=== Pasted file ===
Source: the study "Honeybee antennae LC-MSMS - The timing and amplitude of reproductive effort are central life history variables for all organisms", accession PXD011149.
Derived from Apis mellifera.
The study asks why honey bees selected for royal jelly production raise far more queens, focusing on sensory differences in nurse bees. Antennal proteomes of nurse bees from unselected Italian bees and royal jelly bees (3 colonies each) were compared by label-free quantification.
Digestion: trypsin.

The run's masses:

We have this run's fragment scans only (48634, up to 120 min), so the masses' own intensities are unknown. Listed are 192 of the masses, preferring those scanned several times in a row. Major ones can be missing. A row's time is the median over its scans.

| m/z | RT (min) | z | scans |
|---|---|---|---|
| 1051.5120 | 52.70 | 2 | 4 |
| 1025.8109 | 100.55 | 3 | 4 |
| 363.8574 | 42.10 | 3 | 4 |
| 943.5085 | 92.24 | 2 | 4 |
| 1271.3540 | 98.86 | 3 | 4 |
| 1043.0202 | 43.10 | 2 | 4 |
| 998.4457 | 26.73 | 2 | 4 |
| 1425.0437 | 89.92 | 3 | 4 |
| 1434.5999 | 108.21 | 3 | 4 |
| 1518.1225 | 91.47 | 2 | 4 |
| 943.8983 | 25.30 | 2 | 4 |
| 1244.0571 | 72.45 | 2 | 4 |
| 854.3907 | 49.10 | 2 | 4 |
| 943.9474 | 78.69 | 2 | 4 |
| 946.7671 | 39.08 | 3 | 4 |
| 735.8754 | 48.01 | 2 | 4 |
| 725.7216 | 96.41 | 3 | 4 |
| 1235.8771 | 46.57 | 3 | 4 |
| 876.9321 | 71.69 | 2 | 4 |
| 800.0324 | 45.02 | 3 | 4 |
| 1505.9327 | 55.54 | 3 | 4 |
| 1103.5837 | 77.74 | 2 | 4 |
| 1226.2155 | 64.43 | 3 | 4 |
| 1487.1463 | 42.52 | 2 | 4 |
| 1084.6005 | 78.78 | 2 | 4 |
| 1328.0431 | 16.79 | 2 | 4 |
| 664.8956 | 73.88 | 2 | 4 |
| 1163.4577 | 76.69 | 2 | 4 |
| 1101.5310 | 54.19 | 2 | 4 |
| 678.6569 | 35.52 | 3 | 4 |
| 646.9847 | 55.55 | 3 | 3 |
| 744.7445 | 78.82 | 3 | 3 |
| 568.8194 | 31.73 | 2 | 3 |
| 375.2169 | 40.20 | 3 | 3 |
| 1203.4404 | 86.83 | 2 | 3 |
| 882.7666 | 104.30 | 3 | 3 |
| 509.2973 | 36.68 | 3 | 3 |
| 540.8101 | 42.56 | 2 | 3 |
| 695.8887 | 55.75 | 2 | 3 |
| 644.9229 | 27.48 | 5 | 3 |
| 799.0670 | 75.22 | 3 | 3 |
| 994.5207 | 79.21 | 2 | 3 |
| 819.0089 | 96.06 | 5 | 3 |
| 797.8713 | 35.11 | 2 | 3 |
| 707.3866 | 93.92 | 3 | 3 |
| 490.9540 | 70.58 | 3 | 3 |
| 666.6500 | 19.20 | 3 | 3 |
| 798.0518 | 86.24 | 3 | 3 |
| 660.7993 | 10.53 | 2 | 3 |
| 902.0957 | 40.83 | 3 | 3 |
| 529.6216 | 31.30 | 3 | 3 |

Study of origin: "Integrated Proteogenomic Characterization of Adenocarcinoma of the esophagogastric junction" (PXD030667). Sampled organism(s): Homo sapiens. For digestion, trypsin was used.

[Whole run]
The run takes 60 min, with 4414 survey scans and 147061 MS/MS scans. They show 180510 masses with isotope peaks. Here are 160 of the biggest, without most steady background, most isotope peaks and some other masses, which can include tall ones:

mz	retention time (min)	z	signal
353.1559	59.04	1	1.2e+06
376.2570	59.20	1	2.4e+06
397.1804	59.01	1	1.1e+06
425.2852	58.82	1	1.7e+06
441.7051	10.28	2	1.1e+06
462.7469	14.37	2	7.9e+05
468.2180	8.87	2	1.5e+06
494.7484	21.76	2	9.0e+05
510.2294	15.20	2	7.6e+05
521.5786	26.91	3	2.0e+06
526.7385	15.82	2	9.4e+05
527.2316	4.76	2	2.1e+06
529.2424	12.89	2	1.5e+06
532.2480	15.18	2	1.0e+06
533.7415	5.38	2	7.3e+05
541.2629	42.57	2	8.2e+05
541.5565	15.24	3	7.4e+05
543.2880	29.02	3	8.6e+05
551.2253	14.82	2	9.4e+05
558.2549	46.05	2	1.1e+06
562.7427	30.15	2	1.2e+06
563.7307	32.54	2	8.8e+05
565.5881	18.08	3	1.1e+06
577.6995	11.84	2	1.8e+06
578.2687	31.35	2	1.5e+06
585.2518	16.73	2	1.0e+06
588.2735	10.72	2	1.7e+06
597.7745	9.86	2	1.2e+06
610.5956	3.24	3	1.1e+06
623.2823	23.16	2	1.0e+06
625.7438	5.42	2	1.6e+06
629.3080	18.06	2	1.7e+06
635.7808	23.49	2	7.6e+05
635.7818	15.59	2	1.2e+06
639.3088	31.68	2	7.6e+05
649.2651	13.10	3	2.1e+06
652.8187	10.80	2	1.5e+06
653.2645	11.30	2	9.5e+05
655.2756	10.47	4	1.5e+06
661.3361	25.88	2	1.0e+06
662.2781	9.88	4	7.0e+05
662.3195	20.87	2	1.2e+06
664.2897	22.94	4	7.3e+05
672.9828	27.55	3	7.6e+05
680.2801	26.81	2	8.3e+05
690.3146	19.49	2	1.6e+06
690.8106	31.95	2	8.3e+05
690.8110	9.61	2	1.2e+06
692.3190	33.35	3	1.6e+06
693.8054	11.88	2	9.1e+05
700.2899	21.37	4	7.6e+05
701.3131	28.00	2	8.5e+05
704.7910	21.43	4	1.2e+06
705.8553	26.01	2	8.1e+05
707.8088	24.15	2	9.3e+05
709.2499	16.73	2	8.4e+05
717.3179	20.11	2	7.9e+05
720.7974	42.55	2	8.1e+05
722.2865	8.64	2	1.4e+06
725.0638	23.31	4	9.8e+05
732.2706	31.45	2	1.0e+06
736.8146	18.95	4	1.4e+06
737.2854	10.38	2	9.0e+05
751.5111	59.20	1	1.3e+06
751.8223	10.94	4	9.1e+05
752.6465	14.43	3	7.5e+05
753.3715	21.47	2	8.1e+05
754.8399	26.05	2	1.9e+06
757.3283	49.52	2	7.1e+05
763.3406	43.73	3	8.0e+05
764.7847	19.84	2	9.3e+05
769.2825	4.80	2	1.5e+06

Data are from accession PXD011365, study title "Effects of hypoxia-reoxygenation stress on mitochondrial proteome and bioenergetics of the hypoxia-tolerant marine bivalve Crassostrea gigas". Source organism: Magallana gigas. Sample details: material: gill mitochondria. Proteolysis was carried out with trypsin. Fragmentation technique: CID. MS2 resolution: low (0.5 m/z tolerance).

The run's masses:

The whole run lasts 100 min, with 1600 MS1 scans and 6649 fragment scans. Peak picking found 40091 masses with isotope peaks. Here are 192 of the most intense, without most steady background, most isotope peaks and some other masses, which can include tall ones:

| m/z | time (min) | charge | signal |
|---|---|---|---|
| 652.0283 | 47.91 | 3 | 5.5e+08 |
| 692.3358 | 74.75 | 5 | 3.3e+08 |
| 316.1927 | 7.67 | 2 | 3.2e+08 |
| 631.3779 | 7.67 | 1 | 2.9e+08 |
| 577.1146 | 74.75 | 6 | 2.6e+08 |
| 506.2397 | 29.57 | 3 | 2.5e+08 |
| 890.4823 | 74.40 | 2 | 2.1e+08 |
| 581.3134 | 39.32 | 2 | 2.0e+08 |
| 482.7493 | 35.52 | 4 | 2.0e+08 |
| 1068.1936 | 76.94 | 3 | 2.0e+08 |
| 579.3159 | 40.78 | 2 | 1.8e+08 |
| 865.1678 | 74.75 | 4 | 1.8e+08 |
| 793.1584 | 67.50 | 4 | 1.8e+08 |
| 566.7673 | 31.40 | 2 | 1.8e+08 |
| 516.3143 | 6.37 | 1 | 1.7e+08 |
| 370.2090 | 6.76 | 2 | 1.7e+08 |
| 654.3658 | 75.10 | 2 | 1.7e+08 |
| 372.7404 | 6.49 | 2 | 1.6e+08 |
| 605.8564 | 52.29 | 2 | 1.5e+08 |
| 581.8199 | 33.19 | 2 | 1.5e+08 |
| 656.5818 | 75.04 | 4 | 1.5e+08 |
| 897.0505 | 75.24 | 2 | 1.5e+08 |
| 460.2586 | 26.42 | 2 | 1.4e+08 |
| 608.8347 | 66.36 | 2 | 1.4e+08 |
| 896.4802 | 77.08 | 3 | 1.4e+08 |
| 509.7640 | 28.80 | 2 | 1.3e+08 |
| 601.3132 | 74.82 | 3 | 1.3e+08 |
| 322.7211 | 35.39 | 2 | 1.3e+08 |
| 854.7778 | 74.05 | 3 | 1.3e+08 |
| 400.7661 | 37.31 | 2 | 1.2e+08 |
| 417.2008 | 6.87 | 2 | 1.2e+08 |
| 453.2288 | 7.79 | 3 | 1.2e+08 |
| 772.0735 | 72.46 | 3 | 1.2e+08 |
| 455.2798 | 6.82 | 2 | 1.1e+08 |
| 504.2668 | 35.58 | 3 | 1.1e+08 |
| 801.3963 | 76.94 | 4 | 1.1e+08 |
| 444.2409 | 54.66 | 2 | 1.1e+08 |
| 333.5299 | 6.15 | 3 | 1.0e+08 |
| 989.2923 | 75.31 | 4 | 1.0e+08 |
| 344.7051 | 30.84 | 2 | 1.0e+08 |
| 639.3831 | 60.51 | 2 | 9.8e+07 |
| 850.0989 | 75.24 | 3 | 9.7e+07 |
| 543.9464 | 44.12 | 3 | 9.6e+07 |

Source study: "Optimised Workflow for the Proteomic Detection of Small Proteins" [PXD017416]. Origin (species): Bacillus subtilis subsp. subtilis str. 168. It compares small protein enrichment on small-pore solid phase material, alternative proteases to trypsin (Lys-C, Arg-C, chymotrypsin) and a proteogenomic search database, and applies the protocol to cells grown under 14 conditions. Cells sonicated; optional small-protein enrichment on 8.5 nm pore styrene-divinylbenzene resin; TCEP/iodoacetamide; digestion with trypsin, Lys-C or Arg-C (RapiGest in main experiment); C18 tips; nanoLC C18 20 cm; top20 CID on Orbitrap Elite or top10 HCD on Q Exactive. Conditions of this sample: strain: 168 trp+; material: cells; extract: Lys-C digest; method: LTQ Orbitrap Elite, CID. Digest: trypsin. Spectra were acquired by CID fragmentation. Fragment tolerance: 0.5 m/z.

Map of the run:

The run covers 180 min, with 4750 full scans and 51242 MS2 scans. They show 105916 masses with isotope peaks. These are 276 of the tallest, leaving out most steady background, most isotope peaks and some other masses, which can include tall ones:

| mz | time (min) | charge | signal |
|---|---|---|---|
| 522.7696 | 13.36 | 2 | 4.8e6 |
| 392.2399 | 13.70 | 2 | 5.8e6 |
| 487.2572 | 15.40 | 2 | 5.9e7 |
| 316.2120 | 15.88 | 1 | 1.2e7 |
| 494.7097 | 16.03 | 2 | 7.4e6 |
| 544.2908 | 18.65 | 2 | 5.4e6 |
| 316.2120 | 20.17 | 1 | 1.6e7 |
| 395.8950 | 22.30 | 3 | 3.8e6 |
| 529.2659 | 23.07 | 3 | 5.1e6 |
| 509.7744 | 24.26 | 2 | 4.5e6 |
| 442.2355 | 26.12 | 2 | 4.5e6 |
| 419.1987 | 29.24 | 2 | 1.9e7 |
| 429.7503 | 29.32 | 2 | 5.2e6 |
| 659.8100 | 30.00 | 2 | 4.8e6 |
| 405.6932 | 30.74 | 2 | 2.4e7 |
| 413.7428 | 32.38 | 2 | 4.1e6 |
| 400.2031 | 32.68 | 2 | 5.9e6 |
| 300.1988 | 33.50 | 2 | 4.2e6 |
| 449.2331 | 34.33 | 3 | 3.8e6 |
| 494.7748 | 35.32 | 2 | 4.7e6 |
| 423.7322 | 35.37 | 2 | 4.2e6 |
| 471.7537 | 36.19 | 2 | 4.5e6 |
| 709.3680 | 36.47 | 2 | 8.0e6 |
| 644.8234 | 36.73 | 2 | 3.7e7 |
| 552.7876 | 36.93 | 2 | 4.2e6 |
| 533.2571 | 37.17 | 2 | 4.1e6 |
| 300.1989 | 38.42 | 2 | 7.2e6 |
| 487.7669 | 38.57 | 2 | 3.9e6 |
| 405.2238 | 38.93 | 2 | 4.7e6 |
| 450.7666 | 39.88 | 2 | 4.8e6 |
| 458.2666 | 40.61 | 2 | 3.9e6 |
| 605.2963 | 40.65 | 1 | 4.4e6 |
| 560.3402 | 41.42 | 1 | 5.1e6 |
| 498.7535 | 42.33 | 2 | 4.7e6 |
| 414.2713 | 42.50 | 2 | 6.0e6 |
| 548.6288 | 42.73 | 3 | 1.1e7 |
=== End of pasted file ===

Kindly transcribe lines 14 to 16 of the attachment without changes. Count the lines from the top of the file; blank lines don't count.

| 1043.0202 | 43.10 | 2 | 4 |
| 998.4457 | 26.73 | 2 | 4 |
| 1425.0437 | 89.92 | 3 | 4 |